Born on October 19

1183 Antipope Callixtus III Antipope from September 1168 to 29 August 1178.
1276 Prince Hisaaki the eighth shogun of the Kamakura shogunate of Japan.
1433 Marsilio Ficino an Italian scholar and Catholic priest who was one of the most influential humanist philosophers of the early Italian Renaissance. He was also an astrologer and a reviver of Neoplatonism who was in touch with every major academic thinker and writer of his day, and became the first translator of Plato's complete extant works into Latin. His Florentine Academy, an attempt to revive Plato's school, had enormous influence on the direction and tenor of the Italian Renaissance and the development of European philosophy
1469 John Fisher an English Catholic Cardinal-Priest, Bishop, and theologian. He was a man of learning, associated with the intellectuals and political leaders of his day, and eventually became Chancellor of the University of Cambridge
1507 Viglius the name taken by Wigle Aytta van Zwichem, a Dutch statesman and jurist, a Frisian by birth.
1562 George Abbot (bishop) an English divine who was Archbishop of Canterbury from 1611 to 1633. He also served as the fourth Chancellor of Trinity College, Dublin, from 1612 to 1633
1582 Dmitry of Uglich a Russian tsarevich famously impersonated by a series of pretenders after the death of his father Ivan the Terrible.
1605 Thomas Browne an English polymath and author of varied works which reveal his wide learning in diverse fields including science and medicine, religion and the esoteric. Browne's writings display a deep curiosity towards the natural world, influenced by the scientific revolution of Baconian enquiry, while his Christian faith exuded tolerance and goodwill towards humanity in an often intolerant era
1609 Gerrard Winstanley an English Protestant religious reformer and political activist during The Protectorate of Oliver Cromwell. Winstanley was one of the founders of the English group known as the True Levellers or Diggers for their beliefs, and for their actions. The group occupied public lands that had been privatised by enclosures and dug them over, pulling down hedges and filling in ditches, to plant crops. True Levellers was the name they used to describe themselves, whereas the term Diggers was coined by contemporaries
1610 James Butler 1st Duke of Ormonde an Anglo-Irish statesman and soldier, known as Earl of Ormond from 1634 to 1642 and Marquess of Ormonde from 1642 to 1661. Following the failure of the senior line of the Butler family, he was the second of the Kilcash branch to inherit the earldom. His friend, the 1st Earl of Strafford, caused him to be appointed the commander of the Cavalier forces in Ireland. From 1641 to 1647, he led the fighting against the Irish Catholic Confederation. From 1649 to 1650 he was the leading commander of the Royalist forces in the fight against the Cromwellian conquest of Ireland. In the 1650s he lived in exile in Europe with King Charles II of England. Upon the restoration of Charles to the throne in 1660, Ormonde became a major figure in English and Irish politics, holding many high government offices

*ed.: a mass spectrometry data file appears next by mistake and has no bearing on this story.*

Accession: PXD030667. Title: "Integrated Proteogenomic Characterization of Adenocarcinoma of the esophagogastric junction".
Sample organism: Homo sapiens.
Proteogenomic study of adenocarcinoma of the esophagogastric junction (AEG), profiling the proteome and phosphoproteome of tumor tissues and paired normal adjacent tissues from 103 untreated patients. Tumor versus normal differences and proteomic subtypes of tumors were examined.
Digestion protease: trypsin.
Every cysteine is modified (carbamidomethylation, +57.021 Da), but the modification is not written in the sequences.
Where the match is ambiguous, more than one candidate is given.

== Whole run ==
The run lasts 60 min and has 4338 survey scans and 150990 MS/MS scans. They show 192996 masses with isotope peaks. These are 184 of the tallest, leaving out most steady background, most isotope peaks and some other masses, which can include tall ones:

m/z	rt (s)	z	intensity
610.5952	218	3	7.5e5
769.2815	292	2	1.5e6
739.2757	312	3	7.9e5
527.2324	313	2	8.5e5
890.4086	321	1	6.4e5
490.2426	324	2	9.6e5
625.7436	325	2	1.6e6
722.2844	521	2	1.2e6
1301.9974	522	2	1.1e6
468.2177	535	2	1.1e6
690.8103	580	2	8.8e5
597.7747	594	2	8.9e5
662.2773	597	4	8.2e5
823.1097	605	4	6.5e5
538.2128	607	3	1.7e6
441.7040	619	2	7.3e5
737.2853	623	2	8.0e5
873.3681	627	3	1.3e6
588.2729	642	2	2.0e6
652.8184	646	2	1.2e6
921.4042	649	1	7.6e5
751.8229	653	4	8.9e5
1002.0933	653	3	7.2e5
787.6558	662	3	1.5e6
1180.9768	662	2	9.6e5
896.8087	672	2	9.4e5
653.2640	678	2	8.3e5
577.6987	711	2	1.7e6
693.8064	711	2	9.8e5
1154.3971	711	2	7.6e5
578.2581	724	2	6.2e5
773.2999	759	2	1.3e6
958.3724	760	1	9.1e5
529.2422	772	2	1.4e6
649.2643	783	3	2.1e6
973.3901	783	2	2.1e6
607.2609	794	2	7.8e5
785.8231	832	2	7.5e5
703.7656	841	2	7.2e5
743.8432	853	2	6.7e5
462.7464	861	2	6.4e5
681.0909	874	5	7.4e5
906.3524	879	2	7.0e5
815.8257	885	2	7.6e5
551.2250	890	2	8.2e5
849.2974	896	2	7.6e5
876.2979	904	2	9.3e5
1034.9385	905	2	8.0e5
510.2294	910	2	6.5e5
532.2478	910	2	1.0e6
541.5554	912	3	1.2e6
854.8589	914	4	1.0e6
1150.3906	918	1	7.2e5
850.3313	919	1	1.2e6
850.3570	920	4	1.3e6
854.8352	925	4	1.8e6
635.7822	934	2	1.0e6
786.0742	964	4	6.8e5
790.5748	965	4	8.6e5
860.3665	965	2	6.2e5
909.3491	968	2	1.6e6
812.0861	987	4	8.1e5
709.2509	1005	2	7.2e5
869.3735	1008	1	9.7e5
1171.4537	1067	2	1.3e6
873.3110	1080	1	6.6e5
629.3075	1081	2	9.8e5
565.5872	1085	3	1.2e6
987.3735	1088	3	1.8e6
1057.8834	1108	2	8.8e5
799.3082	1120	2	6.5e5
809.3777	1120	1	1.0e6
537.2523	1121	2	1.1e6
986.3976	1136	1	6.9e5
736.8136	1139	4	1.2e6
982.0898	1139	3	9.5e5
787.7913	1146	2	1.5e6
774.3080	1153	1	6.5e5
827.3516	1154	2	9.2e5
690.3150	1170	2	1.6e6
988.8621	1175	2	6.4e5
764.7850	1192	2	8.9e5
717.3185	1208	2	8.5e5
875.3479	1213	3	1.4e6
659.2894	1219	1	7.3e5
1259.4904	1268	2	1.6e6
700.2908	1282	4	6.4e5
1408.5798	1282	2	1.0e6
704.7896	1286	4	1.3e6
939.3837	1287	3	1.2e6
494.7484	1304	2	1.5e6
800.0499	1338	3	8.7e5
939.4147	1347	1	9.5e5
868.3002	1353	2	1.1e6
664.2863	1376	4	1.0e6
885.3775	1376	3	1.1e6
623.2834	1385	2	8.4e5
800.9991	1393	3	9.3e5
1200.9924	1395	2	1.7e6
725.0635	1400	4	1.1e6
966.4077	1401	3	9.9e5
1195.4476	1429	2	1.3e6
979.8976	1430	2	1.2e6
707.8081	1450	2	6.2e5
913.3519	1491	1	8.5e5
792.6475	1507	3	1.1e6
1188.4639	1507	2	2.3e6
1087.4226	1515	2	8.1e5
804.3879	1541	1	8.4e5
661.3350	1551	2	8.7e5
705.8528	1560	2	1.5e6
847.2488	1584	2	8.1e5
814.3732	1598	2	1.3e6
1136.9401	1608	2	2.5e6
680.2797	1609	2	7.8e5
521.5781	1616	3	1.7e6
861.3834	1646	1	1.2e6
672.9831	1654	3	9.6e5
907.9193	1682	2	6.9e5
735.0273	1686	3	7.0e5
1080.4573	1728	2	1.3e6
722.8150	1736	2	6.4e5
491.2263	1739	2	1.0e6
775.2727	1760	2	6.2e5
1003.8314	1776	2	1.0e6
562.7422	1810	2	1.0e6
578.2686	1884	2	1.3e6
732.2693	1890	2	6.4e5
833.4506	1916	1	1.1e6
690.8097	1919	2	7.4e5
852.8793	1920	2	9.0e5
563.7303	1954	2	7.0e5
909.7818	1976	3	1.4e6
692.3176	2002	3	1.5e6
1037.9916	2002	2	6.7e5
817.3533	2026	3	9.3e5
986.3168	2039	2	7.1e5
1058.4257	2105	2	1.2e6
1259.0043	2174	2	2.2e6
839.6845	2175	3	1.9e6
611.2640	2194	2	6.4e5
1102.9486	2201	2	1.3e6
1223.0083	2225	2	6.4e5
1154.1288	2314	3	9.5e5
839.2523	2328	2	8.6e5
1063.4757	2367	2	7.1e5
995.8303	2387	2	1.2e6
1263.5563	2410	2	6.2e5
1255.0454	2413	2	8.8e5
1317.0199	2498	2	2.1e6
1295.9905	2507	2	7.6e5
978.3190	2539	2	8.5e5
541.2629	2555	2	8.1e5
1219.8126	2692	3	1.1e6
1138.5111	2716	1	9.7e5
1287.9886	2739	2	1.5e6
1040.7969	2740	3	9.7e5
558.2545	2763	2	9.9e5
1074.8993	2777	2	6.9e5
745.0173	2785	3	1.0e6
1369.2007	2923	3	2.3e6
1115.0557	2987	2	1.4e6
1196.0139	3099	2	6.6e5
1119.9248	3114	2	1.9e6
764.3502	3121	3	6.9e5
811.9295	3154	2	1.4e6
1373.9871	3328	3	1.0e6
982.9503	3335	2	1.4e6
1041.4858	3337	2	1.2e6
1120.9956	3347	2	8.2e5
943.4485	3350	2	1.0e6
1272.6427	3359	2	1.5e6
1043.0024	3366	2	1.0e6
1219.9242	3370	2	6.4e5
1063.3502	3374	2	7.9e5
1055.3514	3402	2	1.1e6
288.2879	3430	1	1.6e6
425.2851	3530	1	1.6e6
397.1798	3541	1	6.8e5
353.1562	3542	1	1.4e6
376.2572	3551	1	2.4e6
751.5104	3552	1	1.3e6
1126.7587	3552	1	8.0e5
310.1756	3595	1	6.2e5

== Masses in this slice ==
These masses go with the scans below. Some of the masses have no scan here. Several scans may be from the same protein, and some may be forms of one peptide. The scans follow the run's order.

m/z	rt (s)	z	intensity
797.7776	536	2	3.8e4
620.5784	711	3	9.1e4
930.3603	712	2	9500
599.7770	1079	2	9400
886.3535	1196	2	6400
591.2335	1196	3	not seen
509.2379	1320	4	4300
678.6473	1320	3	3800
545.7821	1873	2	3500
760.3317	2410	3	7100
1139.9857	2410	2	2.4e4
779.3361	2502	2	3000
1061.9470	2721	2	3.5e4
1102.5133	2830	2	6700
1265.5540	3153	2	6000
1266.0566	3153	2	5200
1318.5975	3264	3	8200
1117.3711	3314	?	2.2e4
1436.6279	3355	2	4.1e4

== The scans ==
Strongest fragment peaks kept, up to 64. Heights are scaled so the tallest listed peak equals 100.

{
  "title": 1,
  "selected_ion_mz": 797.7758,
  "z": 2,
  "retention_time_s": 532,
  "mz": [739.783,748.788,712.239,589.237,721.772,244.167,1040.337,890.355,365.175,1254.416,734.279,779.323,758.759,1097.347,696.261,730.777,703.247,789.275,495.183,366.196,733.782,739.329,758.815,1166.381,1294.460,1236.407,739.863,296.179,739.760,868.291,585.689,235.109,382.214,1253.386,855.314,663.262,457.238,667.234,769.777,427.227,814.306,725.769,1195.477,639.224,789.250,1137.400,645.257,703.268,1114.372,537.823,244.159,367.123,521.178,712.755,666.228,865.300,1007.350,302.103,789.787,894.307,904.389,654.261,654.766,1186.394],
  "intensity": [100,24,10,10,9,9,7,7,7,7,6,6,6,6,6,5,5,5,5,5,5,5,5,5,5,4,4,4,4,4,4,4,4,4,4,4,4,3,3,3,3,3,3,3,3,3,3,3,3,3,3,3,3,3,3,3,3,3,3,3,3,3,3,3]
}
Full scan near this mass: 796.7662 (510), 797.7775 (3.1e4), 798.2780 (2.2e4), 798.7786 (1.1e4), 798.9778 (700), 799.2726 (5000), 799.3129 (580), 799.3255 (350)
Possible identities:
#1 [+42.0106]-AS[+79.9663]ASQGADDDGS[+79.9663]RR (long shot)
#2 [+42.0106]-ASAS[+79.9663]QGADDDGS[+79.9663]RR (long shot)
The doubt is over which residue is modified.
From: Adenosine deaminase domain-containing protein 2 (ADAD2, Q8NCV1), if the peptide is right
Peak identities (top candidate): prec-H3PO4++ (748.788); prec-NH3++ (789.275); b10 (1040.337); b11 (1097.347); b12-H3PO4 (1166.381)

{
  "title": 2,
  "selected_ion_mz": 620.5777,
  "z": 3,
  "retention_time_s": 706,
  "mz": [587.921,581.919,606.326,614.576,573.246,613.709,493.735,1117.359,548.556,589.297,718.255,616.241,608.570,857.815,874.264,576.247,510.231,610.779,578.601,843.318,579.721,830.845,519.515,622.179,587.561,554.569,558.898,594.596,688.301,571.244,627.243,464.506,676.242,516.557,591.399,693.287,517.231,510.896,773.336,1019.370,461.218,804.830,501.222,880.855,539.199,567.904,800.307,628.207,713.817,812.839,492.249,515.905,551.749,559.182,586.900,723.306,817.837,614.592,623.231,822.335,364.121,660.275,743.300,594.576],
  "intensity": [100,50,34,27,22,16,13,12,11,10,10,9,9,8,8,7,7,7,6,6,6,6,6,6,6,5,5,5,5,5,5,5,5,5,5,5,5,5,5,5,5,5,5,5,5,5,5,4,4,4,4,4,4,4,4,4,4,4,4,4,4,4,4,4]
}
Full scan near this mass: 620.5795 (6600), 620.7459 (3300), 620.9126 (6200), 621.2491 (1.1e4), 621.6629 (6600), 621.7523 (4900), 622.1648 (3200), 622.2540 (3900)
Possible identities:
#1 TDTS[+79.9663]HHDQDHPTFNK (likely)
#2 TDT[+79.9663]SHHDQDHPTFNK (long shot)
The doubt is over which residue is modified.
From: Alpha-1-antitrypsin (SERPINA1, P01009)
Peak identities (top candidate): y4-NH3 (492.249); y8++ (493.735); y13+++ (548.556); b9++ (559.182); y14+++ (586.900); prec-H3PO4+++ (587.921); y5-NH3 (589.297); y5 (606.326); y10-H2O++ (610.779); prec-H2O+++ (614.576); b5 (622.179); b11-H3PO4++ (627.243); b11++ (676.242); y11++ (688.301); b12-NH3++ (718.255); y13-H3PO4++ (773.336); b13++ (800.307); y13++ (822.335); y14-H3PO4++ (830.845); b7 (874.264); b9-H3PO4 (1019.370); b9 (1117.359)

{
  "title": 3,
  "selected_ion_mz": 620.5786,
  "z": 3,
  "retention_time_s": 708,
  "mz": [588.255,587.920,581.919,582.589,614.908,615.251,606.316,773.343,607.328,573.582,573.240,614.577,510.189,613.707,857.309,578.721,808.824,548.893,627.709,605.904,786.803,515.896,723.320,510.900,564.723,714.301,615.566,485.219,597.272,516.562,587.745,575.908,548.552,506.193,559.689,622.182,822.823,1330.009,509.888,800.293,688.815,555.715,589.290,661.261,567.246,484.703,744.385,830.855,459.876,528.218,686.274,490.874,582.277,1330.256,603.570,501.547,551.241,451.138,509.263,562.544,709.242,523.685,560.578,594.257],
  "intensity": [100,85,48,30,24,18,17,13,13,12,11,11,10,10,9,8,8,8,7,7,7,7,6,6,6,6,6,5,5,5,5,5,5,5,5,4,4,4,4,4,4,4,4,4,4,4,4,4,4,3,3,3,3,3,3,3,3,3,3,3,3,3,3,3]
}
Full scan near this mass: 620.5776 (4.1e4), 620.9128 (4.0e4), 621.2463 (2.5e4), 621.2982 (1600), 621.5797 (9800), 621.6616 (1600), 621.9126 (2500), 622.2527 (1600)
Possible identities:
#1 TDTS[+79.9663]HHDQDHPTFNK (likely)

1625 Pierre Nicole one of the most distinguished of the French Jansenists.
1658 Adolphus Frederick II Duke of Mecklenburg-Strelitz the first Duke of the Mecklenburg-Strelitz, reigning from 1701 until his death. Mecklenburg-Strelitz was a part of the Holy Roman Empire
1662 William Ernest Duke of Saxe-Weimar a duke of Saxe-Weimar.
1669 Count Wirich Philipp von Daun an Austrian Field Marshal in the War of Spanish Succession, and father of the better known Leopold Josef Graf Daun. In 1710 he was created Prince of Teano
1680 John Abernethy (minister) an Irish Presbyterian church leader, the grandfather of the surgeon John Abernethy.
1688 William Cheselden an English surgeon and teacher of anatomy and surgery, who was influential in establishing surgery as a scientific medical profession.
1718 Victor-François 2nd duc de Broglie a French aristocrat and soldier and a marshal of France. He served with his father, François-Marie, 1st duc de Broglie, at Parma and Guastalla, and in 1734 obtained a colonelcy
1720 John Woolman a North American merchant, tailor, journalist, and itinerant Quaker preacher, and an early abolitionist in the colonial era. Based in Mount Holly, New Jersey, near Philadelphia, Pennsylvania, he traveled through frontier areas of British North America to preach Quaker beliefs, and advocate against slavery and the slave trade, cruelty to animals, economic injustices and oppression, and conscription. From 1755 during the French and Indian War, he urged tax resistance to deny support to the military. In 1772, Woolman traveled to England, where he urged Quakers to support abolition of slavery
1721 Joseph de Guignes a French orientalist, sinologist and Turkologist born at Pontoise, the son of Jean Louis de Guignes and Françoise Vaillant. He died at Paris
1726 Princess Louise of Denmark (1726–1756) a Danish princess, the daughter of King Christian VI of Denmark and his wife Sophie Magdalene of Brandenburg-Kulmbach. Following her marriage to Ernest Frederick III, Duke of Saxe-Hildburghausen, she became Duchess of Saxe-Hildburghausen
1748 Thomas Graham 1st Baron Lynedoch a Scottish aristocrat, politician and British Army officer. After his education at Oxford, he inherited a substantial estate in Scotland was married and settled down to a quiet career as a landowning gentleman. However, with the death of his wife, when he was aged 42, he immersed himself in a military career, during the French Revolutionary Wars and the Napoleonic Wars
1764 Victor-Joseph Étienne de Jouy called de Jouy , French dramatist, who abandoned an early military career for a successful literary one.